College Students (Photo by: rawpixel.com)
Afro

Legislative Update: Bill Would Provide Protections to Student Loan Borrowers

THE AFRO — House bill 594, sponsored by the late House Speaker Michael Busch, would prohibit student loan servicers from engaging in any deceptive practice — like giving false information to students or misapplying or refusing to correct misapplication of payments. The legislation was introduced at the request of Attorney General Brian Frosh. […read more]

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There have recently been discussions and fund allocations hinting that Preakness, traditionally held in Baltimore at Pimlico Race Course, will move to Laurel Race Track. (Courtesy Photo)
Afro

Preakness May Have to Leave Baltimore for Laurel to Stay in MD

THE AFRO — Baltimore may have to rely on the CIAA Basketball Tournament to recoup whatever the city may lose in tourism dollars if the Preakness moves to Laurel in 2021.  Despite pleas to keep the second jewel of the Triple Crown in Charm City, Laurel Race Track appears to be the choice of The Stronach Group, who owns both venues, but wants grow the track that sits on the edge of Anne Arundel and Prince George’s counties into a “super track” in the near future. […read more]

Dr. Karsonya Wise Whitehead (Courtesy Photo)
Afro

COMMENTARY: Is Baltimore City Broken?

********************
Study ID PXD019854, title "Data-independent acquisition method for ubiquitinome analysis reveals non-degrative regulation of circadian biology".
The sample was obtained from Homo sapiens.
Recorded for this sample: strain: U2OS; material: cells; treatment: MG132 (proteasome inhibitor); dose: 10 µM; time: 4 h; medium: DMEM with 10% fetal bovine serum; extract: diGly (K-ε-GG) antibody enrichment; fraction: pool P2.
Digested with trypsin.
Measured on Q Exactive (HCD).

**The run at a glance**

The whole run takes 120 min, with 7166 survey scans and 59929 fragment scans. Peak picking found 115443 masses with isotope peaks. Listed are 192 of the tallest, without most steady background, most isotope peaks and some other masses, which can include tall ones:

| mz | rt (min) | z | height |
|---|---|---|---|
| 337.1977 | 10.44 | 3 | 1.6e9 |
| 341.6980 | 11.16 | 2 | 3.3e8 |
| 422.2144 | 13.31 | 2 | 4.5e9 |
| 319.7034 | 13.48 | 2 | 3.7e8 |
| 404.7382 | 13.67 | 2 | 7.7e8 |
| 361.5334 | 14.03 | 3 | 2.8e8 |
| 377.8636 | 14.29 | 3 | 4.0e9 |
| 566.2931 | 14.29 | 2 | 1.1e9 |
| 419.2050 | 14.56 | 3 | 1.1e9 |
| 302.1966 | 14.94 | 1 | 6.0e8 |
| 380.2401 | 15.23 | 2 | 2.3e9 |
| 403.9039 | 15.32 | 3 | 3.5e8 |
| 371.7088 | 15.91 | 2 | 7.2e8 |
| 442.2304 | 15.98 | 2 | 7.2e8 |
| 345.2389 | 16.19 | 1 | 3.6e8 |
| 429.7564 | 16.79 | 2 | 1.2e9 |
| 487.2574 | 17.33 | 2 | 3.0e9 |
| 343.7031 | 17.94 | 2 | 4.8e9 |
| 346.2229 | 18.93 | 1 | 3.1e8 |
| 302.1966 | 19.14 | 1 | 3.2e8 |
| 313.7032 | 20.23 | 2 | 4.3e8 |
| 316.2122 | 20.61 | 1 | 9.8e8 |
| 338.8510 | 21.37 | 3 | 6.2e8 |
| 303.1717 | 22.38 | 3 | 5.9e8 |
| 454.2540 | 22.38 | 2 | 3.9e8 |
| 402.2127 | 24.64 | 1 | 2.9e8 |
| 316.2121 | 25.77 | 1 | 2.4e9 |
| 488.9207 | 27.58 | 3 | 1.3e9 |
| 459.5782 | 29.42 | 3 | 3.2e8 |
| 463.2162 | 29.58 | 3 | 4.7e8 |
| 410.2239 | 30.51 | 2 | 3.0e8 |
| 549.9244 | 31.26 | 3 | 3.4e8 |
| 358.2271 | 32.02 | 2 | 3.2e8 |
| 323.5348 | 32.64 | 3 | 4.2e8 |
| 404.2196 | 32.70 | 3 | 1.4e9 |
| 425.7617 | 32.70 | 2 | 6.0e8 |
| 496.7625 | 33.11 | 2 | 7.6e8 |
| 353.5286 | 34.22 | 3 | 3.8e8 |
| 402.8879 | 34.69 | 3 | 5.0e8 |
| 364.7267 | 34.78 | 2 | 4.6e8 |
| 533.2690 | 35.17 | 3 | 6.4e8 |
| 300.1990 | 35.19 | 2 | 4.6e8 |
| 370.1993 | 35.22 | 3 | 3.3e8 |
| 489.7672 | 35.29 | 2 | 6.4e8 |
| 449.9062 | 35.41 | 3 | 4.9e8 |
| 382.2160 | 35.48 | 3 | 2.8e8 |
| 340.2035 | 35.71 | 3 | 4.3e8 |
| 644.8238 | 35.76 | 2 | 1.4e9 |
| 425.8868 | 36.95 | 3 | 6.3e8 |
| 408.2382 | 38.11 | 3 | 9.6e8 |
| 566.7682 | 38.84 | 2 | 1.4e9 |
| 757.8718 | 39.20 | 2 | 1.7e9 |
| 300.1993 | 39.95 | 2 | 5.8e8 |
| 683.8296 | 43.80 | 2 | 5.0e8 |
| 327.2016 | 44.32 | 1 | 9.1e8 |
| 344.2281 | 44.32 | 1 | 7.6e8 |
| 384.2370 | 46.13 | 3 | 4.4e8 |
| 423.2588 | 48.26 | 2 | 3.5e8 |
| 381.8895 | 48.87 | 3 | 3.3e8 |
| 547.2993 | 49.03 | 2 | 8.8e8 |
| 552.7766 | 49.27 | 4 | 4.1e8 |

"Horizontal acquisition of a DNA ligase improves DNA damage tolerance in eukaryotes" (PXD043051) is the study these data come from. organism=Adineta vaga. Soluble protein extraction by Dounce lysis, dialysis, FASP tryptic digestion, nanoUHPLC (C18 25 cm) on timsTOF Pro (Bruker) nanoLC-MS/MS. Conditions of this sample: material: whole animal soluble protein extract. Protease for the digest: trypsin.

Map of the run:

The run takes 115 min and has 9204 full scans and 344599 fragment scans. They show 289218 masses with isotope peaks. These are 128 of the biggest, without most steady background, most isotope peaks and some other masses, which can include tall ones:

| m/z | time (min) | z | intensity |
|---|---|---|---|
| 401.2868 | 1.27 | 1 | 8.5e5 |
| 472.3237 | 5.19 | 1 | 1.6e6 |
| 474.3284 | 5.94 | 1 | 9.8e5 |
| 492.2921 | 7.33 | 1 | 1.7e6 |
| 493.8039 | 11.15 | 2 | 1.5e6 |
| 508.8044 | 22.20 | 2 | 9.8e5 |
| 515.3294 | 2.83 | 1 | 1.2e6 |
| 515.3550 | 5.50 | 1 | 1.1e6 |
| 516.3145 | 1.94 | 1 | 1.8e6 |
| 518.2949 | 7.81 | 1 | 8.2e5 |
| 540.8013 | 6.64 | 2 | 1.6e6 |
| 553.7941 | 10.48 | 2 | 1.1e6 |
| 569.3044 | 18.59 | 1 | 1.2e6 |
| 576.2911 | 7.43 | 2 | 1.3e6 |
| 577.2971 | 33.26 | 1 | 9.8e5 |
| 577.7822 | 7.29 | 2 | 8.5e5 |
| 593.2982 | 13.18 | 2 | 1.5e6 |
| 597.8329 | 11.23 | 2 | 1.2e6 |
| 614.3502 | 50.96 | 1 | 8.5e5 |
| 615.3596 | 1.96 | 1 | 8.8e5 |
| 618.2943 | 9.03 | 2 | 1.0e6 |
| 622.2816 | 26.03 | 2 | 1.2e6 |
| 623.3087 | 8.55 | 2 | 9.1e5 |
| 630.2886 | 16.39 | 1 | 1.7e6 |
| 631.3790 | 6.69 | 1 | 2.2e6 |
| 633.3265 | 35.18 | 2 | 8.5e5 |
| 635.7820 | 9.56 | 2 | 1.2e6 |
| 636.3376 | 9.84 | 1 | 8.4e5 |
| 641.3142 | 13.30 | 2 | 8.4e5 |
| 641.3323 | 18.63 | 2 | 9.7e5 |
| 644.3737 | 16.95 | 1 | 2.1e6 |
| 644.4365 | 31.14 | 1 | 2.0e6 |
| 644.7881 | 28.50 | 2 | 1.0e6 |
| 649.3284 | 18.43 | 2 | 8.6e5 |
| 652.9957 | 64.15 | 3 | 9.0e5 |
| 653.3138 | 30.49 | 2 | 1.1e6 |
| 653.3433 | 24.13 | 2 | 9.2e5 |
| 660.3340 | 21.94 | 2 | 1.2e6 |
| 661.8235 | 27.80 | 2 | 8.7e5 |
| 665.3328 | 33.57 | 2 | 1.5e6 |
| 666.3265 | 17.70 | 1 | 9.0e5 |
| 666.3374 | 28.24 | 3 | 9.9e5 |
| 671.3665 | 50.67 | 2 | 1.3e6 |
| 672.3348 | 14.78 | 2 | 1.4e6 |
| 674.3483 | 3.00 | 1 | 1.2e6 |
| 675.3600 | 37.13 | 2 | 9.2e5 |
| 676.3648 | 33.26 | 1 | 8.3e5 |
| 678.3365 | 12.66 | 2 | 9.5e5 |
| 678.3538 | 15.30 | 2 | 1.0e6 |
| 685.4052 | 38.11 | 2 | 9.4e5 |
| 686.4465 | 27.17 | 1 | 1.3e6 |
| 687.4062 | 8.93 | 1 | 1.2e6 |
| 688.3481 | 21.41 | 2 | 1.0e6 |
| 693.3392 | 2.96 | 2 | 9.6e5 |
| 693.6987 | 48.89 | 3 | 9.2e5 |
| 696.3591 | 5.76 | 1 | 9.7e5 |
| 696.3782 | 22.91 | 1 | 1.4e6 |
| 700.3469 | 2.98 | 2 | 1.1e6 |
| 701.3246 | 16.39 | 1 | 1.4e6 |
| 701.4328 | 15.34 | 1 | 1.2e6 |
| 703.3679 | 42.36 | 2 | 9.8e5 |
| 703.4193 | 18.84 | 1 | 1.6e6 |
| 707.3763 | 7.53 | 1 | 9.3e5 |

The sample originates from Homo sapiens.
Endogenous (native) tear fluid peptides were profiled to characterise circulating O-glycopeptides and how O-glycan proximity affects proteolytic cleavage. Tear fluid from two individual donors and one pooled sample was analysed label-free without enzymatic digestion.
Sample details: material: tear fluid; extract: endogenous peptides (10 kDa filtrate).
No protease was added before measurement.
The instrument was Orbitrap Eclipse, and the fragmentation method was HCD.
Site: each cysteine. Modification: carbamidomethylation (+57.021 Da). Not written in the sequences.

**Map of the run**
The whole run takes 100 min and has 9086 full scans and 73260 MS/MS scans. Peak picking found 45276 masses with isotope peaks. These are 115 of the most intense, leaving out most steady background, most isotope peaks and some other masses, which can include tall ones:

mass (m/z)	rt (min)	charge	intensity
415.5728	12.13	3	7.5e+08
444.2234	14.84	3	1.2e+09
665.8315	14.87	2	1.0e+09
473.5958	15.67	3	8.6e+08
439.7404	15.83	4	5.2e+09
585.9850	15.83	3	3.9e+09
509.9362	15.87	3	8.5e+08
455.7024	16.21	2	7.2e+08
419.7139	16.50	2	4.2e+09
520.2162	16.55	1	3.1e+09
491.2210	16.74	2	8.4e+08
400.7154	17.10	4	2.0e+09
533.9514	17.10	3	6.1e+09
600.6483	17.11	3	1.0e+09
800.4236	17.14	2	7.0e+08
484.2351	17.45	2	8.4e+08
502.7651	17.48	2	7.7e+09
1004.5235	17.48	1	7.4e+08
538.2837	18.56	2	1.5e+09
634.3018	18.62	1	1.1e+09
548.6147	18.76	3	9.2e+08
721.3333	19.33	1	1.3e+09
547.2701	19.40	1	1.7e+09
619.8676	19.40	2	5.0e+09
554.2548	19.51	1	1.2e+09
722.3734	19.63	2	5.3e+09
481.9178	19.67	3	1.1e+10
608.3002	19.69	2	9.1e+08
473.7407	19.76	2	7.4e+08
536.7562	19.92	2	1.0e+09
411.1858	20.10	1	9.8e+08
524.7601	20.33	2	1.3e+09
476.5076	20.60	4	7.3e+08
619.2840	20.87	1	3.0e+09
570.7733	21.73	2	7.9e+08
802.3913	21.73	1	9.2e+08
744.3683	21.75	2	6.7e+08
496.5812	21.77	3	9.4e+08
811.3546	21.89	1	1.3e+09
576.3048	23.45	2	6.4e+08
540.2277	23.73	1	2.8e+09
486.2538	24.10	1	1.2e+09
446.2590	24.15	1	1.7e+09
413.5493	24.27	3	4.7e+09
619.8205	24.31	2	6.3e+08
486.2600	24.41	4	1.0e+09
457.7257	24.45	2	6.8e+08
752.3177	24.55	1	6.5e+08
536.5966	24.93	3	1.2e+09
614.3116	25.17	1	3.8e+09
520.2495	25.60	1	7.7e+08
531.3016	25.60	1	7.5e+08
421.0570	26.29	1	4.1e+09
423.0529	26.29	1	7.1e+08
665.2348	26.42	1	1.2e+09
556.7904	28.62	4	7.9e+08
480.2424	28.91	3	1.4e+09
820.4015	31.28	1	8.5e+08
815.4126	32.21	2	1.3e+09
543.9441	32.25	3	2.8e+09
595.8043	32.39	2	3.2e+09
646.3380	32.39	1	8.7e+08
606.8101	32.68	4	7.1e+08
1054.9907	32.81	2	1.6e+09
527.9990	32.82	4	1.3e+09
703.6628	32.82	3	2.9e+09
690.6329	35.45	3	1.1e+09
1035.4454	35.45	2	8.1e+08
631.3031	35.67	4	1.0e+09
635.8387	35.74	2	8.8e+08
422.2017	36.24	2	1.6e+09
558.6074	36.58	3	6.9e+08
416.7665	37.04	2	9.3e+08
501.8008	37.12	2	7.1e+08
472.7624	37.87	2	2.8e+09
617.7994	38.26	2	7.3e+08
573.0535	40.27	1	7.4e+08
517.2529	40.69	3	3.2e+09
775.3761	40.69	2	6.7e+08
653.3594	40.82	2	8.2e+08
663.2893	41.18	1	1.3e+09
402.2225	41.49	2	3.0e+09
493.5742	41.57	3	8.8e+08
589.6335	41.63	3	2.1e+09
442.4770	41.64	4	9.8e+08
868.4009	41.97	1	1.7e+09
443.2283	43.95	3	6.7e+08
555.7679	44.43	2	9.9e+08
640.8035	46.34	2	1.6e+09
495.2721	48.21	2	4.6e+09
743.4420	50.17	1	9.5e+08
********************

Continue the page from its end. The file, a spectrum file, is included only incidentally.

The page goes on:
THE AFRO — Between Baltimore City and the rest of the world, there is always a hint of an unasked and therefore unanswered question. It is a question that is rooted in anti blackness and framed by years of deliberate Black oppression and suppression. It is a question that is difficult to ask of a city that seems to move from one scandal to the next, without pausing for a moment to catch its collective breath. […read more]

Sean Yoes (Courtesy Photo)
Afro

COMMENTARY: In Memoriam of My Favorite Person In the World

THE AFRO — Beatrice Portia Robinson Yoes was born April 23, 1917 in Chester, Maryland on the Eastern Shore. She came to Baltimore when she was a little girl with her mother Ada and her sister Elizabeth. Let me give you a sense of how long she lived and what she witnessed in the history of this country. In 1934, when she was 17 President Franklin D. Roosevelt in his official capacity as President of the United States, honored the last living Confederate veterans of the Civil War. […read more]